Proposals to balance the budget for the coming year (2024/25) are ‘challenging but achievable’ according to the latest financial position released by West Sussex County Council.
Release date: 17 October 2023
Like many councils across the country, West Sussex County Council is facing severe financial pressures, caused by high levels of inflation, but also by:
- a growing adult and elderly population with increasingly complex needs
- a rising number of children with special educational needs and education health and care plans
- the noticeable impacts of climate change which are adding to the costs of maintaining the county’s 4,000km of roads
- continuing cost of living challenges being faced by everyone which are creating extra demand for council services
Cllr Jeremy Hunt, West Sussex Cabinet Member for Finance and Property, said: “While we are continuously working to make the best use of resources we also must invest and provide support where it’s crucially needed by our residents. That’s why next year we are proposing to spend an additional £53m for vital services, including £31.2m for vulnerable children and young people, £12.3m for adults’ social care, and £5m for highways maintenance.
“These pressures and other demands ultimately mean that, if we were not to make any budget reductions, as well as to not propose any increase in council tax, we would be left with a £44.9m budget gap which needs to be bridged for the coming year. So, we are now in the process of looking at all available options to ensure we are able to invest and fund our priority areas as set out in Our Council Plan.
“This process is challenging but achievable and we will continue to work over the coming months to ensure we are able to present a balanced budget to Full Council in February next year.”
Proposals which will begin to bridge the forecast £44.9m budget gap for the coming year were discussed at a meeting of the Cabinet on Tuesday 17 October.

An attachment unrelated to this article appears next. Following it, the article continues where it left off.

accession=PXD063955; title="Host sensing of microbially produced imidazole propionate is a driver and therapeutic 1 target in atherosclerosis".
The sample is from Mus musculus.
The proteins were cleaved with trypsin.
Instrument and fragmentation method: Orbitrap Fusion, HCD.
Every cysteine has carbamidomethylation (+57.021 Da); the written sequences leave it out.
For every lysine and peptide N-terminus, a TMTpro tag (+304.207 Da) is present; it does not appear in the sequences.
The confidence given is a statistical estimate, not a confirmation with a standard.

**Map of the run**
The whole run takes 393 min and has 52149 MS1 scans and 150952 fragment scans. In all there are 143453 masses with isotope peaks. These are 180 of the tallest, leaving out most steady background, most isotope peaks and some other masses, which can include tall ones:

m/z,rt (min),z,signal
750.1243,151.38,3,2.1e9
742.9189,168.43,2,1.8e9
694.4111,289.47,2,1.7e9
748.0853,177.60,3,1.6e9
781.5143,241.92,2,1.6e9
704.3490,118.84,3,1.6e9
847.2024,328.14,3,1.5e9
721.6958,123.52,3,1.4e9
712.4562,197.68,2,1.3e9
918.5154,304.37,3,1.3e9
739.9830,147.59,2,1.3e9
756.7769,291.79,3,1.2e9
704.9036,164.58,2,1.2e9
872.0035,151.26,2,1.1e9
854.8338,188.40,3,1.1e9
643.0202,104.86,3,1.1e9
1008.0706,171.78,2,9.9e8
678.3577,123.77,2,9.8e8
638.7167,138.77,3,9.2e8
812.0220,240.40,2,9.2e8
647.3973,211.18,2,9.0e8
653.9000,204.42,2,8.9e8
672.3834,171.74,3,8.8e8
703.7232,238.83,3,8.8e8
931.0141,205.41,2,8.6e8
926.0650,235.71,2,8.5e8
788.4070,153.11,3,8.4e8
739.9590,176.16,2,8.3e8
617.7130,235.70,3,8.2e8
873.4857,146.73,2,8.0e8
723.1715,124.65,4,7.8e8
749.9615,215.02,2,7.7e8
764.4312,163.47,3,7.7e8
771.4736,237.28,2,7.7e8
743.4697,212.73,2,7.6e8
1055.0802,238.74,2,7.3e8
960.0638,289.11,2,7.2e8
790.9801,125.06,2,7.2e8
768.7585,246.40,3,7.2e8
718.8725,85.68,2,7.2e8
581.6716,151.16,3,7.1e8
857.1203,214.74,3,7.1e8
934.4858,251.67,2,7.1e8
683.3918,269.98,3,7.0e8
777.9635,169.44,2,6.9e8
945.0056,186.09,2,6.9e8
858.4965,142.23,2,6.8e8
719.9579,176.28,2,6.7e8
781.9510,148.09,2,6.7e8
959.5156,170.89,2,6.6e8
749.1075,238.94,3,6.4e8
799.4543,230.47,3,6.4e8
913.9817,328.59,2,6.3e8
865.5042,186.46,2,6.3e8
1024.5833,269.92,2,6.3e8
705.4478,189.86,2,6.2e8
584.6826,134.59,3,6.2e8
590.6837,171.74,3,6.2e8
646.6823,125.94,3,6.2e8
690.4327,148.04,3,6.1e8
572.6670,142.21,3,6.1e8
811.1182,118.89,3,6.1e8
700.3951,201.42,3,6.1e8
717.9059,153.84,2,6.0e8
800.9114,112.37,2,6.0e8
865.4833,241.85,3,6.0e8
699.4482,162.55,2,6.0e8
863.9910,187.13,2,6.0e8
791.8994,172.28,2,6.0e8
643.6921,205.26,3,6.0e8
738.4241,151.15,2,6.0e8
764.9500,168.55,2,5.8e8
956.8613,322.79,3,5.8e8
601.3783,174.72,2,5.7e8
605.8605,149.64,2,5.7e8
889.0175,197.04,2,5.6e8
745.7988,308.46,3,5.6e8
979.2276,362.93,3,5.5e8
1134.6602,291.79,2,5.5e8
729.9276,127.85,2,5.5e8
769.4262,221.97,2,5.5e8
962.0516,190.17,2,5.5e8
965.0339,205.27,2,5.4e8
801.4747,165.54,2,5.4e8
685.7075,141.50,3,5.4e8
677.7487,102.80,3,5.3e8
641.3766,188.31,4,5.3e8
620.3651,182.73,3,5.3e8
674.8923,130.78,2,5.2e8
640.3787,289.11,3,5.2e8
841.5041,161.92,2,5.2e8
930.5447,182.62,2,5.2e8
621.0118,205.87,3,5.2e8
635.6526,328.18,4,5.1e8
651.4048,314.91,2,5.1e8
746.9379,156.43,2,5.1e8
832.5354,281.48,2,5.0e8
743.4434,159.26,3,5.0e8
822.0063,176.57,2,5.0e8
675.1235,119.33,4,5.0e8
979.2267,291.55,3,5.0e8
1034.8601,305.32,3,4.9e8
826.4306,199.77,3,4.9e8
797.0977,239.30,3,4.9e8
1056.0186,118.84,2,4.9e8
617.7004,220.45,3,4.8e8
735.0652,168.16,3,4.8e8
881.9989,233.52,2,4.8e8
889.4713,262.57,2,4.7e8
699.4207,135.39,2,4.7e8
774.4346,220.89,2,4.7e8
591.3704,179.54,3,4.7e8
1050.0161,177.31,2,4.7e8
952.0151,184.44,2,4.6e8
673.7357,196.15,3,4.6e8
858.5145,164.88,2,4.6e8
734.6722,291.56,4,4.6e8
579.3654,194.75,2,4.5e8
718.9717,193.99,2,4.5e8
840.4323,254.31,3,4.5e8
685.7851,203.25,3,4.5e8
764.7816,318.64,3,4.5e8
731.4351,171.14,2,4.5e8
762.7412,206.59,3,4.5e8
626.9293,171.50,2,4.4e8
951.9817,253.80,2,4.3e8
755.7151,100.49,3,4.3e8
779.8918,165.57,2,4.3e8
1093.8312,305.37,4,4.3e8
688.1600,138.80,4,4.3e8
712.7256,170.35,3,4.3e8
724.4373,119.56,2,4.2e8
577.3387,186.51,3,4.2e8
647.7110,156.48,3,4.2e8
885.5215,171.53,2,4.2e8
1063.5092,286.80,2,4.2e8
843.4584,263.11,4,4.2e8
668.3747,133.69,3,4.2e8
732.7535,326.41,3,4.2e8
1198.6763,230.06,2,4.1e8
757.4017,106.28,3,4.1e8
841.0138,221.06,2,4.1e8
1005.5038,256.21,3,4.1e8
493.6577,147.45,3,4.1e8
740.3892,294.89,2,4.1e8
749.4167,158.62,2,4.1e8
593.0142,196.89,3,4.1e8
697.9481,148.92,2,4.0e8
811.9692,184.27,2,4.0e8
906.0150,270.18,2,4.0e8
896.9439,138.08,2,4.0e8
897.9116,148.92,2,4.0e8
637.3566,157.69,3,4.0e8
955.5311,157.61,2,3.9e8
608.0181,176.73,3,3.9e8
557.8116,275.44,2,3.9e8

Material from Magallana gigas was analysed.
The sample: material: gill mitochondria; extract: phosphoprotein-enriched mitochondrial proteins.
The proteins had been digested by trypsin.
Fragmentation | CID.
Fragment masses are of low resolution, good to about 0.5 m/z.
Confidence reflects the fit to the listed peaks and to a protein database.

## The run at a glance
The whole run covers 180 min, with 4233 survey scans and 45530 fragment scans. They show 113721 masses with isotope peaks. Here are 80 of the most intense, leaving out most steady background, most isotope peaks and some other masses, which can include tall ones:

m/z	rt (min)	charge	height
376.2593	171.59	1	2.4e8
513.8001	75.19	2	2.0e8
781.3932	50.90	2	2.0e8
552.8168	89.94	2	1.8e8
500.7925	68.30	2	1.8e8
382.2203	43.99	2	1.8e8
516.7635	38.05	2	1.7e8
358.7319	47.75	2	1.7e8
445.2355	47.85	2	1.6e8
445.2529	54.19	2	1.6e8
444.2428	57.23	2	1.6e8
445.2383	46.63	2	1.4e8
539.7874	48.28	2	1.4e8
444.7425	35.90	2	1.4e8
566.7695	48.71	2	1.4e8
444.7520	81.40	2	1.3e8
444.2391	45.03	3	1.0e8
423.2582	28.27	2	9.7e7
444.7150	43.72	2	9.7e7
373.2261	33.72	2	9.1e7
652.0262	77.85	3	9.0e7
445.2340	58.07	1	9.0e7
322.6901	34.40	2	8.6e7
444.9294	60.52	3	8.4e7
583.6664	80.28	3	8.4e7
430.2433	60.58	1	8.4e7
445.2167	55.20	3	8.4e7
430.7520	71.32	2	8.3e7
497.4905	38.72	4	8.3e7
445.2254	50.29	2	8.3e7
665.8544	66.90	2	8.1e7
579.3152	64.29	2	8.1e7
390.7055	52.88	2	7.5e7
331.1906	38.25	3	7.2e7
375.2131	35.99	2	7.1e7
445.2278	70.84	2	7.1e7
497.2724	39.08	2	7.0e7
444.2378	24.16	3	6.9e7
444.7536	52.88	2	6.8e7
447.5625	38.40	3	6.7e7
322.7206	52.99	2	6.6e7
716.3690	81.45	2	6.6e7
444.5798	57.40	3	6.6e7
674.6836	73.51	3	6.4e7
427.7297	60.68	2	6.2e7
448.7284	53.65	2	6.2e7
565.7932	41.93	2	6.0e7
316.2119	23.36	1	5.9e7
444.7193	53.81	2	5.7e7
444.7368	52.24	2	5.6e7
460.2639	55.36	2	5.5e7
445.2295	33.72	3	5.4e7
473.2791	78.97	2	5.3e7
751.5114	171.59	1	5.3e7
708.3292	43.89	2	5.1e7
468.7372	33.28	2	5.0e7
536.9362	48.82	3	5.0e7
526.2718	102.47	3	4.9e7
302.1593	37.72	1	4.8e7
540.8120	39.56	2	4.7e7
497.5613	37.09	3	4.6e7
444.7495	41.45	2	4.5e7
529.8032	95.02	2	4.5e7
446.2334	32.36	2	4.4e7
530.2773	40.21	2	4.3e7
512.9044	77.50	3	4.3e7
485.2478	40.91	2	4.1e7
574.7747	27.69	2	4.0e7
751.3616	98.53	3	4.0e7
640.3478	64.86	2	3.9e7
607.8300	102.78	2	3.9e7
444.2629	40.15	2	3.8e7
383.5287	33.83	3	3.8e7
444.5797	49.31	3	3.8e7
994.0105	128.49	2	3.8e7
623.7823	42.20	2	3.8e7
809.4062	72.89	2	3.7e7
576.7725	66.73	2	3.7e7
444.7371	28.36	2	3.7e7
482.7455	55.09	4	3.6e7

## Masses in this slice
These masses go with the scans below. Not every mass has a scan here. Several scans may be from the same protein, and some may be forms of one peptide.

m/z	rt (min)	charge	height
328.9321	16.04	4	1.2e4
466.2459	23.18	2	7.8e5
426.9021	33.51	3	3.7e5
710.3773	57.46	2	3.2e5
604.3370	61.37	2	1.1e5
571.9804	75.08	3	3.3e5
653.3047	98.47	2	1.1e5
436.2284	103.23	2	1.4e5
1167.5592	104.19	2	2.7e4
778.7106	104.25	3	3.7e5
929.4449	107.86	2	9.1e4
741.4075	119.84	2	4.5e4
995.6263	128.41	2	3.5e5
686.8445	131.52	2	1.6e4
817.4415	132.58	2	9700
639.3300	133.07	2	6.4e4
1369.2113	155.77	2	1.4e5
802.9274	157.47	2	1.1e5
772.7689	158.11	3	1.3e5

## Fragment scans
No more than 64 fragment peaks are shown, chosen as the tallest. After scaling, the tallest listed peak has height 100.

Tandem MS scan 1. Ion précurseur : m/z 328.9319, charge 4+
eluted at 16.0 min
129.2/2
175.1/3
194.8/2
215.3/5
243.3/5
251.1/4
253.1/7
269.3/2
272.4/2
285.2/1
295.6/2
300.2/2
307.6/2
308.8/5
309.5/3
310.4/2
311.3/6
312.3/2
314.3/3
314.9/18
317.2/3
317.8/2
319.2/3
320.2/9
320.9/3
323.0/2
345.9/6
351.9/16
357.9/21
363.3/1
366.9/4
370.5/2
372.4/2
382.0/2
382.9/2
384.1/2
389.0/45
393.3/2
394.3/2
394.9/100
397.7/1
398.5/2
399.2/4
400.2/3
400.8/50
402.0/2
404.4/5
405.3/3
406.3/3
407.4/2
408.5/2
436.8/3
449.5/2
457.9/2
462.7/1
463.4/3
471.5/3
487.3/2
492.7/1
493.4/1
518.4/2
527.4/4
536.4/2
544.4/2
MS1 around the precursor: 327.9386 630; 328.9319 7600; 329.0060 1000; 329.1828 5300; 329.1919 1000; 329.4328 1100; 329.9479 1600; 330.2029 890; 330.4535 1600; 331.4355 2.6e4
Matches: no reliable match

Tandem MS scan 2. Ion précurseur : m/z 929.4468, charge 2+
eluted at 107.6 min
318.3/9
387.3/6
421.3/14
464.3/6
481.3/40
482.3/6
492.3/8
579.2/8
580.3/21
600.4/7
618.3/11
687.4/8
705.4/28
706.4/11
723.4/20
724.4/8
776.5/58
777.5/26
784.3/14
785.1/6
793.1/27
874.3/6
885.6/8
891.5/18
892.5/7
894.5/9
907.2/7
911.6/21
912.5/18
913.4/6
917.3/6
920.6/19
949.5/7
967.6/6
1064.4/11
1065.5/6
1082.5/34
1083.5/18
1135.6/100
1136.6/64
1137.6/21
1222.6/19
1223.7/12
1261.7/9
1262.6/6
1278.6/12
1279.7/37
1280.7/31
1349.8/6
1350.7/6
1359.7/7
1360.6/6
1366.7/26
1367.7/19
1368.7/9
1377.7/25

Cabinet agreed that the proposed approach to the budget should go out for public consultation later this month. They also agreed to continue to lobby government to recognise the funding constraints being placed on local authorities and the rising demand that is impacting local services.
The options being considered include budget reduction proposals of £11.8m. If all of the proposals being considered were to be supported, following consultation and engagement, a budget gap of £33.1m would remain for the coming year. This could decrease to £4.4m if the county council decides to increase council tax by the maximum allowable of 2.99% and the adult social care precept of 2%.
Cllr Paul Marshall, Leader of West Sussex County Council, said: “Every penny we spend must provide good value for money, be cost effective, and contribute to our council priorities. As budgets continue to be stretched and demand for our services expands it’s more important than ever to spend our money – and our residents’ council tax – wisely.”
The Cabinet is due to consider feedback from the public consultation at a meeting in January before recommending the Council Plan and budget to Full Council in February next year for a final decision.
Learn from the mistakes of the past and listen to the road user.
Prioritising the things that matter